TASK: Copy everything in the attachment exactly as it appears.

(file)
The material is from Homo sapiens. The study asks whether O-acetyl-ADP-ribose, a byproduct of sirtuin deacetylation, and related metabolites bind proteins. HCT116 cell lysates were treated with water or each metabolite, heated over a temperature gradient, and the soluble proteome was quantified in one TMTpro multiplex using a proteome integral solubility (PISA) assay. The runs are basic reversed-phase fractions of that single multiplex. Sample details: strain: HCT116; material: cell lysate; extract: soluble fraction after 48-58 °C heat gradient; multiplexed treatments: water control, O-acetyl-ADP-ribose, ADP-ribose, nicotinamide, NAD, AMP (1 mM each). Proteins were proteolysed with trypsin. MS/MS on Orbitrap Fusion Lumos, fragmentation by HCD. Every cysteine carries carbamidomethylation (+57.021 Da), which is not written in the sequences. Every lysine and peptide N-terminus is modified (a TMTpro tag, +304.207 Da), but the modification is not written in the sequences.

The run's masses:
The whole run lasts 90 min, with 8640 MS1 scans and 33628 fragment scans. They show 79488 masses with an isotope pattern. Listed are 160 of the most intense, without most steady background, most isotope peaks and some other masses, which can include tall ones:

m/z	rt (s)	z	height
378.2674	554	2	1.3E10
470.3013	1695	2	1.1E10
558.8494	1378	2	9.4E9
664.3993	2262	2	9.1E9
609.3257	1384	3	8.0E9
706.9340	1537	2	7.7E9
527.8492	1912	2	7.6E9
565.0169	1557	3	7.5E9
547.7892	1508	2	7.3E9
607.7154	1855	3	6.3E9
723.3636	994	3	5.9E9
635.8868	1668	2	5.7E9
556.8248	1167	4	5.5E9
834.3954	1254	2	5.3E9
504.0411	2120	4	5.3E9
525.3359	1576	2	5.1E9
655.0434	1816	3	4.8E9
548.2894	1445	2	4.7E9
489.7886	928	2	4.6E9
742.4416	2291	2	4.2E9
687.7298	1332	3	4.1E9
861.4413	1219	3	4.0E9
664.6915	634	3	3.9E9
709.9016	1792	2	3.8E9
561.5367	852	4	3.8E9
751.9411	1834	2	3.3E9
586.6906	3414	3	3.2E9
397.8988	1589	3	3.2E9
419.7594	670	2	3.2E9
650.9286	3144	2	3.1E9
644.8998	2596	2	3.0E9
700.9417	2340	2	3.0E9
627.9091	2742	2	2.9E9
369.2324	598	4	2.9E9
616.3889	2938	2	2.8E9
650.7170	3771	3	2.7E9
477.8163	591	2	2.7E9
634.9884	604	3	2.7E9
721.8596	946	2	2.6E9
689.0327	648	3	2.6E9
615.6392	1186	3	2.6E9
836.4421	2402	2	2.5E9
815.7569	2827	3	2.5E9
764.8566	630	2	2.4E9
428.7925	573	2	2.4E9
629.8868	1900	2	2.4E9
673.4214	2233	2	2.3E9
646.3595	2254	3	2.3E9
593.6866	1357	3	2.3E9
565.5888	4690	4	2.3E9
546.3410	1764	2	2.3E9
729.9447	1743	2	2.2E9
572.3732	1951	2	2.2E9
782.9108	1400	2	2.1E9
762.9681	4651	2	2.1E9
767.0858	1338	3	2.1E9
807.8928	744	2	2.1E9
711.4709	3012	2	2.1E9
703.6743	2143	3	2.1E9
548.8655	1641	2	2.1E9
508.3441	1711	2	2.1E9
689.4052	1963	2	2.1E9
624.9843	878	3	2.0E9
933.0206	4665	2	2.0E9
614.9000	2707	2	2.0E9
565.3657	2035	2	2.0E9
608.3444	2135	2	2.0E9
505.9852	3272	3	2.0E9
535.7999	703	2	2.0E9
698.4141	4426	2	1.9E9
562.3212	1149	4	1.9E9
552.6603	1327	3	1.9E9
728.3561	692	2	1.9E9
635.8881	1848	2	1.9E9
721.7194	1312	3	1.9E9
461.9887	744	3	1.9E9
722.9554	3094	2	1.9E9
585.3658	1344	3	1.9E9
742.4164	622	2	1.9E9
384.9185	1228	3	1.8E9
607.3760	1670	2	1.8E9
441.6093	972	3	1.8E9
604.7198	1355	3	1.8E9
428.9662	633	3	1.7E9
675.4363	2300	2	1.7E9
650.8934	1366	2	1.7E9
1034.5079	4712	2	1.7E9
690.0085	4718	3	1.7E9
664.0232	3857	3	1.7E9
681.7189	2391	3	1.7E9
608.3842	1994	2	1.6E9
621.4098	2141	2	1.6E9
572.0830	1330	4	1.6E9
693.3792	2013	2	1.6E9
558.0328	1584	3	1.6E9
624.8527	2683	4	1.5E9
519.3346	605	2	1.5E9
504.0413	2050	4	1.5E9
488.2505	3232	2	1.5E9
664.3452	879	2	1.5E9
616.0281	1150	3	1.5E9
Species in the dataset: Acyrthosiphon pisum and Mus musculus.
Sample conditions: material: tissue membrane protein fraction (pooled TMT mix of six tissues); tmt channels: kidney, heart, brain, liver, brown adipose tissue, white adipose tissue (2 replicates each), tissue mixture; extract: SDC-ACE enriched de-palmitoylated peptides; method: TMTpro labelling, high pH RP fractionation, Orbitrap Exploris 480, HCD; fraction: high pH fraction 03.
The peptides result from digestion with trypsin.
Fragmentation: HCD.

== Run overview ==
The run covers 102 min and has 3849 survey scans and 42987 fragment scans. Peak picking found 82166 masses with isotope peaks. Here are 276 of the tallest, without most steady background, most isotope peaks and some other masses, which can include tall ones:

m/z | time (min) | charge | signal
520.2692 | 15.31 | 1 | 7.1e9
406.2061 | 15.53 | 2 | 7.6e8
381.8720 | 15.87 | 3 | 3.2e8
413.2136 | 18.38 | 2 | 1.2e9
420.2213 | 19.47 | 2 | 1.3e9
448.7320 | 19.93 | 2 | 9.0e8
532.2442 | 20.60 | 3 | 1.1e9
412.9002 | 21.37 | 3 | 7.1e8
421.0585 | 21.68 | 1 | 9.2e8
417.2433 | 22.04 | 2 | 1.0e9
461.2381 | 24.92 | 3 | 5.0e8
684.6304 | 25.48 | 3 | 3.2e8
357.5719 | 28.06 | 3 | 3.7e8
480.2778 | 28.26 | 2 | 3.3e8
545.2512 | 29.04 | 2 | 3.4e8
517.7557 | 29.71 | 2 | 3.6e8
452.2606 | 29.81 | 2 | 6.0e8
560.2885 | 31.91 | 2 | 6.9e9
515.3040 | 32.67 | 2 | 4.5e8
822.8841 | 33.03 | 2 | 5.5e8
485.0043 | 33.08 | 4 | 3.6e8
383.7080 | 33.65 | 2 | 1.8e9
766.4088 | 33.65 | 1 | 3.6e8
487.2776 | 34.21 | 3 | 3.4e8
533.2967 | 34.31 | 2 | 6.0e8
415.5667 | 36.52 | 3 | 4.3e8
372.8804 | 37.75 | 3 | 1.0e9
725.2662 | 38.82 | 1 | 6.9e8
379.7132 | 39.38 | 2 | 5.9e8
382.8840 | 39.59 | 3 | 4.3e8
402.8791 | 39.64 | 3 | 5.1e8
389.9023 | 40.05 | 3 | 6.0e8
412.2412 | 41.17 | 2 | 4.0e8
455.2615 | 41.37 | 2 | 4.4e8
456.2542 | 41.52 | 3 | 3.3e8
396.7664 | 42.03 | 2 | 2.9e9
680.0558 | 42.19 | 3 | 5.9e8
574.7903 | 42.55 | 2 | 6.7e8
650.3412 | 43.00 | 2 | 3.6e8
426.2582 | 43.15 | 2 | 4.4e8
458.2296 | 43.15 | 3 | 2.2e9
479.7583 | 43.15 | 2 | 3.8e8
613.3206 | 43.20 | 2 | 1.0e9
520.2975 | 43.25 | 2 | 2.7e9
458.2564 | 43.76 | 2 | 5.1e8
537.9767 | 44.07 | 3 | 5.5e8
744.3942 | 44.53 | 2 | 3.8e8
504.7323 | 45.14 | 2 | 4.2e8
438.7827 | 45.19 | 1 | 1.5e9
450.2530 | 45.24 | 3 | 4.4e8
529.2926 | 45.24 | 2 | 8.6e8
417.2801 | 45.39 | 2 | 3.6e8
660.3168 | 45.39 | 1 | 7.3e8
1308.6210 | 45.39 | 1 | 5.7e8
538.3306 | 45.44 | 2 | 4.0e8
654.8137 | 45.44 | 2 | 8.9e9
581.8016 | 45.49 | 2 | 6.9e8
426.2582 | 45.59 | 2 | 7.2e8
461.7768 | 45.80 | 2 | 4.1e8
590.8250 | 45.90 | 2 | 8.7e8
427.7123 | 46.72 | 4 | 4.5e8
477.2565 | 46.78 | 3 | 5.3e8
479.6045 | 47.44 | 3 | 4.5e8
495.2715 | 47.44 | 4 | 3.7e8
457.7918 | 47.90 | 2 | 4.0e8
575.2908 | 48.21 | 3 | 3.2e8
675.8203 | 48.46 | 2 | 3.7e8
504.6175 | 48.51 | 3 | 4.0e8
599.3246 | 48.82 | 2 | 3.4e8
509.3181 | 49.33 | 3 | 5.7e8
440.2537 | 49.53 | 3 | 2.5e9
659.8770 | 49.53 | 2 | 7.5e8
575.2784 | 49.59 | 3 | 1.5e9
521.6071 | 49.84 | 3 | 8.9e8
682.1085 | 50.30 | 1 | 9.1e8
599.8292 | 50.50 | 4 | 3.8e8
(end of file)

The material is from Homo sapiens. The study asks whether O-acetyl-ADP-ribose, a byproduct of sirtuin deacetylation, and related metabolites bind proteins. HCT116 cell lysates were treated with water or each metabolite, heated over a temperature gradient, and the soluble proteome was quantified in one TMTpro multiplex using a proteome integral solubility (PISA) assay. The runs are basic reversed-phase fractions of that single multiplex. Sample details: strain: HCT116; material: cell lysate; extract: soluble fraction after 48-58 °C heat gradient; multiplexed treatments: water control, O-acetyl-ADP-ribose, ADP-ribose, nicotinamide, NAD, AMP (1 mM each). Proteins were proteolysed with trypsin. MS/MS on Orbitrap Fusion Lumos, fragmentation by HCD. Every cysteine carries carbamidomethylation (+57.021 Da), which is not written in the sequences. Every lysine and peptide N-terminus is modified (a TMTpro tag, +304.207 Da), but the modification is not written in the sequences.

The run's masses:
The whole run lasts 90 min, with 8640 MS1 scans and 33628 fragment scans. They show 79488 masses with an isotope pattern. Listed are 160 of the most intense, without most steady background, most isotope peaks and some other masses, which can include tall ones:

m/z	rt (s)	z	height
378.2674	554	2	1.3E10
470.3013	1695	2	1.1E10
558.8494	1378	2	9.4E9
664.3993	2262	2	9.1E9
609.3257	1384	3	8.0E9
706.9340	1537	2	7.7E9
527.8492	1912	2	7.6E9
565.0169	1557	3	7.5E9
547.7892	1508	2	7.3E9
607.7154	1855	3	6.3E9
723.3636	994	3	5.9E9
635.8868	1668	2	5.7E9
556.8248	1167	4	5.5E9
834.3954	1254	2	5.3E9
504.0411	2120	4	5.3E9
525.3359	1576	2	5.1E9
655.0434	1816	3	4.8E9
548.2894	1445	2	4.7E9
489.7886	928	2	4.6E9
742.4416	2291	2	4.2E9
687.7298	1332	3	4.1E9
861.4413	1219	3	4.0E9
664.6915	634	3	3.9E9
709.9016	1792	2	3.8E9
561.5367	852	4	3.8E9
751.9411	1834	2	3.3E9
586.6906	3414	3	3.2E9
397.8988	1589	3	3.2E9
419.7594	670	2	3.2E9
650.9286	3144	2	3.1E9
644.8998	2596	2	3.0E9
700.9417	2340	2	3.0E9
627.9091	2742	2	2.9E9
369.2324	598	4	2.9E9
616.3889	2938	2	2.8E9
650.7170	3771	3	2.7E9
477.8163	591	2	2.7E9
634.9884	604	3	2.7E9
721.8596	946	2	2.6E9
689.0327	648	3	2.6E9
615.6392	1186	3	2.6E9
836.4421	2402	2	2.5E9
815.7569	2827	3	2.5E9
764.8566	630	2	2.4E9
428.7925	573	2	2.4E9
629.8868	1900	2	2.4E9
673.4214	2233	2	2.3E9
646.3595	2254	3	2.3E9
593.6866	1357	3	2.3E9
565.5888	4690	4	2.3E9
546.3410	1764	2	2.3E9
729.9447	1743	2	2.2E9
572.3732	1951	2	2.2E9
782.9108	1400	2	2.1E9
762.9681	4651	2	2.1E9
767.0858	1338	3	2.1E9
807.8928	744	2	2.1E9
711.4709	3012	2	2.1E9
703.6743	2143	3	2.1E9
548.8655	1641	2	2.1E9
508.3441	1711	2	2.1E9
689.4052	1963	2	2.1E9
624.9843	878	3	2.0E9
933.0206	4665	2	2.0E9
614.9000	2707	2	2.0E9
565.3657	2035	2	2.0E9
608.3444	2135	2	2.0E9
505.9852	3272	3	2.0E9
535.7999	703	2	2.0E9
698.4141	4426	2	1.9E9
562.3212	1149	4	1.9E9
552.6603	1327	3	1.9E9
728.3561	692	2	1.9E9
635.8881	1848	2	1.9E9
721.7194	1312	3	1.9E9
461.9887	744	3	1.9E9
722.9554	3094	2	1.9E9
585.3658	1344	3	1.9E9
742.4164	622	2	1.9E9
384.9185	1228	3	1.8E9
607.3760	1670	2	1.8E9
441.6093	972	3	1.8E9
604.7198	1355	3	1.8E9
428.9662	633	3	1.7E9
675.4363	2300	2	1.7E9
650.8934	1366	2	1.7E9
1034.5079	4712	2	1.7E9
690.0085	4718	3	1.7E9
664.0232	3857	3	1.7E9
681.7189	2391	3	1.7E9
608.3842	1994	2	1.6E9
621.4098	2141	2	1.6E9
572.0830	1330	4	1.6E9
693.3792	2013	2	1.6E9
558.0328	1584	3	1.6E9
624.8527	2683	4	1.5E9
519.3346	605	2	1.5E9
504.0413	2050	4	1.5E9
488.2505	3232	2	1.5E9
664.3452	879	2	1.5E9
616.0281	1150	3	1.5E9
Species in the dataset: Acyrthosiphon pisum and Mus musculus.
Sample conditions: material: tissue membrane protein fraction (pooled TMT mix of six tissues); tmt channels: kidney, heart, brain, liver, brown adipose tissue, white adipose tissue (2 replicates each), tissue mixture; extract: SDC-ACE enriched de-palmitoylated peptides; method: TMTpro labelling, high pH RP fractionation, Orbitrap Exploris 480, HCD; fraction: high pH fraction 03.
The peptides result from digestion with trypsin.
Fragmentation: HCD.

== Run overview ==
The run covers 102 min and has 3849 survey scans and 42987 fragment scans. Peak picking found 82166 masses with isotope peaks. Here are 276 of the tallest, without most steady background, most isotope peaks and some other masses, which can include tall ones:

m/z | time (min) | charge | signal
520.2692 | 15.31 | 1 | 7.1e9
406.2061 | 15.53 | 2 | 7.6e8
381.8720 | 15.87 | 3 | 3.2e8
413.2136 | 18.38 | 2 | 1.2e9
420.2213 | 19.47 | 2 | 1.3e9
448.7320 | 19.93 | 2 | 9.0e8
532.2442 | 20.60 | 3 | 1.1e9
412.9002 | 21.37 | 3 | 7.1e8
421.0585 | 21.68 | 1 | 9.2e8
417.2433 | 22.04 | 2 | 1.0e9
461.2381 | 24.92 | 3 | 5.0e8
684.6304 | 25.48 | 3 | 3.2e8
357.5719 | 28.06 | 3 | 3.7e8
480.2778 | 28.26 | 2 | 3.3e8
545.2512 | 29.04 | 2 | 3.4e8
517.7557 | 29.71 | 2 | 3.6e8
452.2606 | 29.81 | 2 | 6.0e8
560.2885 | 31.91 | 2 | 6.9e9
515.3040 | 32.67 | 2 | 4.5e8
822.8841 | 33.03 | 2 | 5.5e8
485.0043 | 33.08 | 4 | 3.6e8
383.7080 | 33.65 | 2 | 1.8e9
766.4088 | 33.65 | 1 | 3.6e8
487.2776 | 34.21 | 3 | 3.4e8
533.2967 | 34.31 | 2 | 6.0e8
415.5667 | 36.52 | 3 | 4.3e8
372.8804 | 37.75 | 3 | 1.0e9
725.2662 | 38.82 | 1 | 6.9e8
379.7132 | 39.38 | 2 | 5.9e8
382.8840 | 39.59 | 3 | 4.3e8
402.8791 | 39.64 | 3 | 5.1e8
389.9023 | 40.05 | 3 | 6.0e8
412.2412 | 41.17 | 2 | 4.0e8
455.2615 | 41.37 | 2 | 4.4e8
456.2542 | 41.52 | 3 | 3.3e8
396.7664 | 42.03 | 2 | 2.9e9
680.0558 | 42.19 | 3 | 5.9e8
574.7903 | 42.55 | 2 | 6.7e8
650.3412 | 43.00 | 2 | 3.6e8
426.2582 | 43.15 | 2 | 4.4e8
458.2296 | 43.15 | 3 | 2.2e9
479.7583 | 43.15 | 2 | 3.8e8
613.3206 | 43.20 | 2 | 1.0e9
520.2975 | 43.25 | 2 | 2.7e9
458.2564 | 43.76 | 2 | 5.1e8
537.9767 | 44.07 | 3 | 5.5e8
744.3942 | 44.53 | 2 | 3.8e8
504.7323 | 45.14 | 2 | 4.2e8
438.7827 | 45.19 | 1 | 1.5e9
450.2530 | 45.24 | 3 | 4.4e8
529.2926 | 45.24 | 2 | 8.6e8
417.2801 | 45.39 | 2 | 3.6e8
660.3168 | 45.39 | 1 | 7.3e8
1308.6210 | 45.39 | 1 | 5.7e8
538.3306 | 45.44 | 2 | 4.0e8
654.8137 | 45.44 | 2 | 8.9e9
581.8016 | 45.49 | 2 | 6.9e8
426.2582 | 45.59 | 2 | 7.2e8
461.7768 | 45.80 | 2 | 4.1e8
590.8250 | 45.90 | 2 | 8.7e8
427.7123 | 46.72 | 4 | 4.5e8
477.2565 | 46.78 | 3 | 5.3e8
479.6045 | 47.44 | 3 | 4.5e8
495.2715 | 47.44 | 4 | 3.7e8
457.7918 | 47.90 | 2 | 4.0e8
575.2908 | 48.21 | 3 | 3.2e8
675.8203 | 48.46 | 2 | 3.7e8
504.6175 | 48.51 | 3 | 4.0e8
599.3246 | 48.82 | 2 | 3.4e8
509.3181 | 49.33 | 3 | 5.7e8
440.2537 | 49.53 | 3 | 2.5e9
659.8770 | 49.53 | 2 | 7.5e8
575.2784 | 49.59 | 3 | 1.5e9
521.6071 | 49.84 | 3 | 8.9e8
682.1085 | 50.30 | 1 | 9.1e8
599.8292 | 50.50 | 4 | 3.8e8